MMFs eligible to participate in the ON RRP redirected some investment to Treasury bills, increasing total Treasury holdings by 113% to $2.3 trillion, as the Treasury increased the supply of Treasury bills and notes to fund its operating needs. MMFs were willing buyers of the new bill supply, in part, in an attempt to get ahead of a market-forecasted, lower-rate environment.

Additionally, MMFs increased their allocation to sponsored repo as the demand for financing from traditional counterparties willing to offer better rates on the transactions rose. MMFs increased their repo lending to financial institutions through the Fixed Income Clearing Corporation’s sponsored repo program to a total of $447 billion at year-end 2023, the highest level on record.3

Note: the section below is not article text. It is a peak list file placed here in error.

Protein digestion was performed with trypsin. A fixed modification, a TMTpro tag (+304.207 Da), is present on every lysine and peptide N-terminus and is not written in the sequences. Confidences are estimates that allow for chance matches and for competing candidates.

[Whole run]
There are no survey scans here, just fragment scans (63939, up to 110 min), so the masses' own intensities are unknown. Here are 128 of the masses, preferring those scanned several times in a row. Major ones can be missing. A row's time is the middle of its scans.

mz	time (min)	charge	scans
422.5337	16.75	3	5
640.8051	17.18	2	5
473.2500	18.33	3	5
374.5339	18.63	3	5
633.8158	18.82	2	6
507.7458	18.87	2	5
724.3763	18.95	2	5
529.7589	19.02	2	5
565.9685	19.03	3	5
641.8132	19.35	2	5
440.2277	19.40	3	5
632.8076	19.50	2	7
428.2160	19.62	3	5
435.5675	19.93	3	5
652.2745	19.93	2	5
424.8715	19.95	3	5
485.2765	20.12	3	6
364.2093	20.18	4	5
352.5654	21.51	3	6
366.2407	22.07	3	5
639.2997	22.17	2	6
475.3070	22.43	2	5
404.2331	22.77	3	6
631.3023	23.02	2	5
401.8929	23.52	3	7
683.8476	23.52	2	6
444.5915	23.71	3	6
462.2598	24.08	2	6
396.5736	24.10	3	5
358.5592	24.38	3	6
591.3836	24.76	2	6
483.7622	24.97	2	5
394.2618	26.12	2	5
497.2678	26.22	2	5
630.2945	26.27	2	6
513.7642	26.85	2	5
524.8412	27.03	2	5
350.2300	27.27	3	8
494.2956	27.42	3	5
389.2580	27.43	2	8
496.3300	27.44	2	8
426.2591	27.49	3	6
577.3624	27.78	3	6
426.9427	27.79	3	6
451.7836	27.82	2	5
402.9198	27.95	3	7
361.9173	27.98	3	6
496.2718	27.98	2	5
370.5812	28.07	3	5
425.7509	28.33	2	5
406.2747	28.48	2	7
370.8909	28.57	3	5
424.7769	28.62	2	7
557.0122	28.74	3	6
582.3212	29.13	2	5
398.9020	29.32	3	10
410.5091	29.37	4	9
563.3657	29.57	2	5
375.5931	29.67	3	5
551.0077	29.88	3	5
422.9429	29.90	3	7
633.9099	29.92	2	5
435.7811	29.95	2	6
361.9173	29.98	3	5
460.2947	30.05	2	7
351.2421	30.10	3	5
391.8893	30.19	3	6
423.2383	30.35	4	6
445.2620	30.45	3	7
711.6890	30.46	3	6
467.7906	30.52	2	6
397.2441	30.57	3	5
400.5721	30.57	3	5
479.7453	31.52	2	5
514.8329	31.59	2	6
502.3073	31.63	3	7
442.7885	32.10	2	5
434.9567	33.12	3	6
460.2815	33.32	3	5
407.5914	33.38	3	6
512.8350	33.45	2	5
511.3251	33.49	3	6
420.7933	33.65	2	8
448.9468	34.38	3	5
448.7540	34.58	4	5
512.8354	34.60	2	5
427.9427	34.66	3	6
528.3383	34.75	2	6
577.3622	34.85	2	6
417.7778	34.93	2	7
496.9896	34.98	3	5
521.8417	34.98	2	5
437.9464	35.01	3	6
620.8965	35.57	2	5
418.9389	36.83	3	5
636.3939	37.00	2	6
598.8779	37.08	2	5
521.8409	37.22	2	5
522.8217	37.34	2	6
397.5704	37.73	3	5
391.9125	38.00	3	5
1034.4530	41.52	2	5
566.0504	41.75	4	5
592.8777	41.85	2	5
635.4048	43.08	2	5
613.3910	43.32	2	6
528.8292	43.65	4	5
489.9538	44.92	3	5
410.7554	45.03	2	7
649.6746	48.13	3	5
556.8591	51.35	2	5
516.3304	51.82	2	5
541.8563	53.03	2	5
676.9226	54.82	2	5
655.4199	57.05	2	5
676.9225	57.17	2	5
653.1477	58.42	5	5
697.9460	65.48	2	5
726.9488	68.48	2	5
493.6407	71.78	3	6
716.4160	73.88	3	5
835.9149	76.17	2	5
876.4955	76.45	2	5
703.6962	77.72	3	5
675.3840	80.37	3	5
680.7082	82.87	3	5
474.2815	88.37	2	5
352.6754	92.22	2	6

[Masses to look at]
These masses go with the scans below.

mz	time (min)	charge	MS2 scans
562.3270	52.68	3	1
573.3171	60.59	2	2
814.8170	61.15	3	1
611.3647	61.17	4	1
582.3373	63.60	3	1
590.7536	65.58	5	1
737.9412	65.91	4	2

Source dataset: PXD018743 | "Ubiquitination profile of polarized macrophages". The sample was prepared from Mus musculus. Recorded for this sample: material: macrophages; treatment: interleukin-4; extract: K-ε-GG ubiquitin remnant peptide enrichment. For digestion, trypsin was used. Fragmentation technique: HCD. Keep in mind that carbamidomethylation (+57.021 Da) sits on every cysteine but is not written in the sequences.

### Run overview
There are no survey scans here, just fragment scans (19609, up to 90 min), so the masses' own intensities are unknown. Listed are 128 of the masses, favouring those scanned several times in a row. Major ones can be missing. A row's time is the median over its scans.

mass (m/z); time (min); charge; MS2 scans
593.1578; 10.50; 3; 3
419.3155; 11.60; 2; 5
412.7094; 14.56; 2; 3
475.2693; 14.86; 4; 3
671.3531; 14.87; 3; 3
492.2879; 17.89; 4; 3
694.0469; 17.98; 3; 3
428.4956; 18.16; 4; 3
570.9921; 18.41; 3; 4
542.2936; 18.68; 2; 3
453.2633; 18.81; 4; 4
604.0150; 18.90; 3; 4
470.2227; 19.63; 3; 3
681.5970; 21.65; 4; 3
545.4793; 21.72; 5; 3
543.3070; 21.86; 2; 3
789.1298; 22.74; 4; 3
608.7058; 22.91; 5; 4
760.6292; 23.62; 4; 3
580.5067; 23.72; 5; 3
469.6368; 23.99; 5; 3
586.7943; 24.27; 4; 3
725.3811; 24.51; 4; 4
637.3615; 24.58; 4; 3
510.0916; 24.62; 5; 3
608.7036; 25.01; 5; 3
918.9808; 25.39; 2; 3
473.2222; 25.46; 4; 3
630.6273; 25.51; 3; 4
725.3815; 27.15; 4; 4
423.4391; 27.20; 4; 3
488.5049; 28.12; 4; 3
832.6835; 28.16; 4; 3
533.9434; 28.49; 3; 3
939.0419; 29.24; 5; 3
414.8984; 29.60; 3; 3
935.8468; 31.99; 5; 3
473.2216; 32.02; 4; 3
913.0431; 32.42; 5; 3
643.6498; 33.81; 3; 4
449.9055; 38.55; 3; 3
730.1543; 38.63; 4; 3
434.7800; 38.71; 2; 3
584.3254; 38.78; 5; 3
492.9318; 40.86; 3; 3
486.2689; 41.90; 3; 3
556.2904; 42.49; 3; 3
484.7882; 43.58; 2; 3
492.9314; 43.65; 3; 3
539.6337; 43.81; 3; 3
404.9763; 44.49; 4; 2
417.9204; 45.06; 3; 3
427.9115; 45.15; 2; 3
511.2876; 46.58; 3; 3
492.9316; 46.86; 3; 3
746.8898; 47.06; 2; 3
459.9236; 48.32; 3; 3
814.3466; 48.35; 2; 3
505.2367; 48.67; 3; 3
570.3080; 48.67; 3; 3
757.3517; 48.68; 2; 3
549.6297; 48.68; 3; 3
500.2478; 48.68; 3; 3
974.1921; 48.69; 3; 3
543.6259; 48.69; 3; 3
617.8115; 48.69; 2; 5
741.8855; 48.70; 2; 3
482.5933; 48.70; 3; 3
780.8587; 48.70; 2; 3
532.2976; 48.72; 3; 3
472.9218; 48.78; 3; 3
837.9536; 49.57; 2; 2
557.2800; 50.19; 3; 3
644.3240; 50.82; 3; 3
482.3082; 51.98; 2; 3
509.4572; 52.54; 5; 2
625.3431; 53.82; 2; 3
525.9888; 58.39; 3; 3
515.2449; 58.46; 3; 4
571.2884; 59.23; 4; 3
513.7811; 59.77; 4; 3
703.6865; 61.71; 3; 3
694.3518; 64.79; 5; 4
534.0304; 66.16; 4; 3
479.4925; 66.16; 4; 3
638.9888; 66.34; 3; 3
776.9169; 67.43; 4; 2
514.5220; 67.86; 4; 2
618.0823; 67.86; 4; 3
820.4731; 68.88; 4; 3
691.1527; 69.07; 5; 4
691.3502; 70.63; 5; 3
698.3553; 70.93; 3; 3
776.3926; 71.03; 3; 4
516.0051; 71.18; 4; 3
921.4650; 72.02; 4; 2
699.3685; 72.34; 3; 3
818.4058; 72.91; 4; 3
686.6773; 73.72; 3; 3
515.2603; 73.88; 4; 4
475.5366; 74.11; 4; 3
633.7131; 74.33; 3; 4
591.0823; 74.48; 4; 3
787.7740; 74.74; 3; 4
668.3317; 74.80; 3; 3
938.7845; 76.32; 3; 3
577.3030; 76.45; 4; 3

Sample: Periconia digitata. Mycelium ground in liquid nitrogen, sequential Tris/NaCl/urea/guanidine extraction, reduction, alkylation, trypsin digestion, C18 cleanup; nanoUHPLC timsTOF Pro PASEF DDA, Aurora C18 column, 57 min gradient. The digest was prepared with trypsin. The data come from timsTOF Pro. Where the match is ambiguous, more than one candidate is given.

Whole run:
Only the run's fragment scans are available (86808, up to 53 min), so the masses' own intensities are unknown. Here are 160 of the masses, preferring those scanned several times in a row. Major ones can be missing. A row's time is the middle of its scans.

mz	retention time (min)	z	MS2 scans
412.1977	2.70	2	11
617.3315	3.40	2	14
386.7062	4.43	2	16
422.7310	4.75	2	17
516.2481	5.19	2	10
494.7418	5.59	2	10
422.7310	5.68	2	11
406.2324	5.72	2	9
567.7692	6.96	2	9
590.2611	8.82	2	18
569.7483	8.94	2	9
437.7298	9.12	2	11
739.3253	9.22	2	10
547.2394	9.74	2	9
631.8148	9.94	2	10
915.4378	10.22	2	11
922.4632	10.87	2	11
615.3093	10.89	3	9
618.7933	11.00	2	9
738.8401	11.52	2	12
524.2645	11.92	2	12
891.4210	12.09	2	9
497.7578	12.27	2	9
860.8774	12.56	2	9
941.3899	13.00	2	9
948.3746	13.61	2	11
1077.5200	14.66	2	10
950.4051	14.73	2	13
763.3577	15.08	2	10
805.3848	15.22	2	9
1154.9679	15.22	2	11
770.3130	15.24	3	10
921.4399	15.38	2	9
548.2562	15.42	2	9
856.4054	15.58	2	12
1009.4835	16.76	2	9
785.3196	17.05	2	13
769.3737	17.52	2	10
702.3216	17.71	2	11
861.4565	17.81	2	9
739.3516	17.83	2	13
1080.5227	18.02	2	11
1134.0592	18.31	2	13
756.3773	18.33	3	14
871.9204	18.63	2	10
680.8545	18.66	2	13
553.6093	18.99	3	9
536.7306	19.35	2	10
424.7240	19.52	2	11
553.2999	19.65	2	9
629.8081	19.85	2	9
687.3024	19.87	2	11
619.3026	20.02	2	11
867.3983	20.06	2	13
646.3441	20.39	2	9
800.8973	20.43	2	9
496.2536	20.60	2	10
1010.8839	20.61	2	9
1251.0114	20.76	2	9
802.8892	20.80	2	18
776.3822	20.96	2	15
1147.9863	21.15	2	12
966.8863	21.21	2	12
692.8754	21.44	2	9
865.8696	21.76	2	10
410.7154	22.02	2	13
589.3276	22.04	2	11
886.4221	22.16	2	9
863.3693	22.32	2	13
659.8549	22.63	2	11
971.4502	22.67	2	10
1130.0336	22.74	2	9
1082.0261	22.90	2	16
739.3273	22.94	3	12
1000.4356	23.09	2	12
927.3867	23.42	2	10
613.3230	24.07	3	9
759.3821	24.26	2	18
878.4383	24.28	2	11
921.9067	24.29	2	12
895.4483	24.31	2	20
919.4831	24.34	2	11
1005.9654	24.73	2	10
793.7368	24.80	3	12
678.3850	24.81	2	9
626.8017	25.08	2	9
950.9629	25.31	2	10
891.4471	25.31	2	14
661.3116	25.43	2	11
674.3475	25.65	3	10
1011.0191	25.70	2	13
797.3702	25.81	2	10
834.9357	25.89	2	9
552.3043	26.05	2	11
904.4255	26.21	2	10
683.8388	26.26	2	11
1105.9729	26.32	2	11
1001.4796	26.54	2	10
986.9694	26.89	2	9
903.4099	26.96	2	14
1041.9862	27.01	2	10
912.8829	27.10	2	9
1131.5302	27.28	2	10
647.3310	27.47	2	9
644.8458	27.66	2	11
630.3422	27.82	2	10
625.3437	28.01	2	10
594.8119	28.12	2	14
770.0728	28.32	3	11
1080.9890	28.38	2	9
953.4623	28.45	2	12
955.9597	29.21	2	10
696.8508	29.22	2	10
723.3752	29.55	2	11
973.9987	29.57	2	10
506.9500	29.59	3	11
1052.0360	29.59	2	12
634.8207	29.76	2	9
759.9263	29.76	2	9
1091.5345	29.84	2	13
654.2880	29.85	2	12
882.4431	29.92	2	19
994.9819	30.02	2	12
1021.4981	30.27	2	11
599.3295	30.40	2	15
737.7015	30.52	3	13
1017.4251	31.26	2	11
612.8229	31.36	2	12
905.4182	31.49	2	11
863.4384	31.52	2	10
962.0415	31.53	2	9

While MMFs have been shifting away from the ON RRP and into U.S. Treasury securities and privately issued longer-term securities, the duration of portfolio holdings has also trended higher. In the aggregate, MMFs’ weighted average maturities were under 40 days, below the regulatory limit of 60 days but nearly double the year-end 2022 level. SEC MMF rules limit the weighted average maturity of a fund’s assets to minimize a fund’s exposure to significant market price fluctuation occurring during periods of volatile interest rate movements. The regulatory limit minimizes possible mark-to-market losses in the event a fund is forced to sell securities before their maturity to meet the liquidity needs of the fund’s shareholder base. This is important to financial stability because a fund with fewer liquid assets may be less equipped to honor significant redemption requests in markets where liquidity is tight without engaging in a fire sale of securities.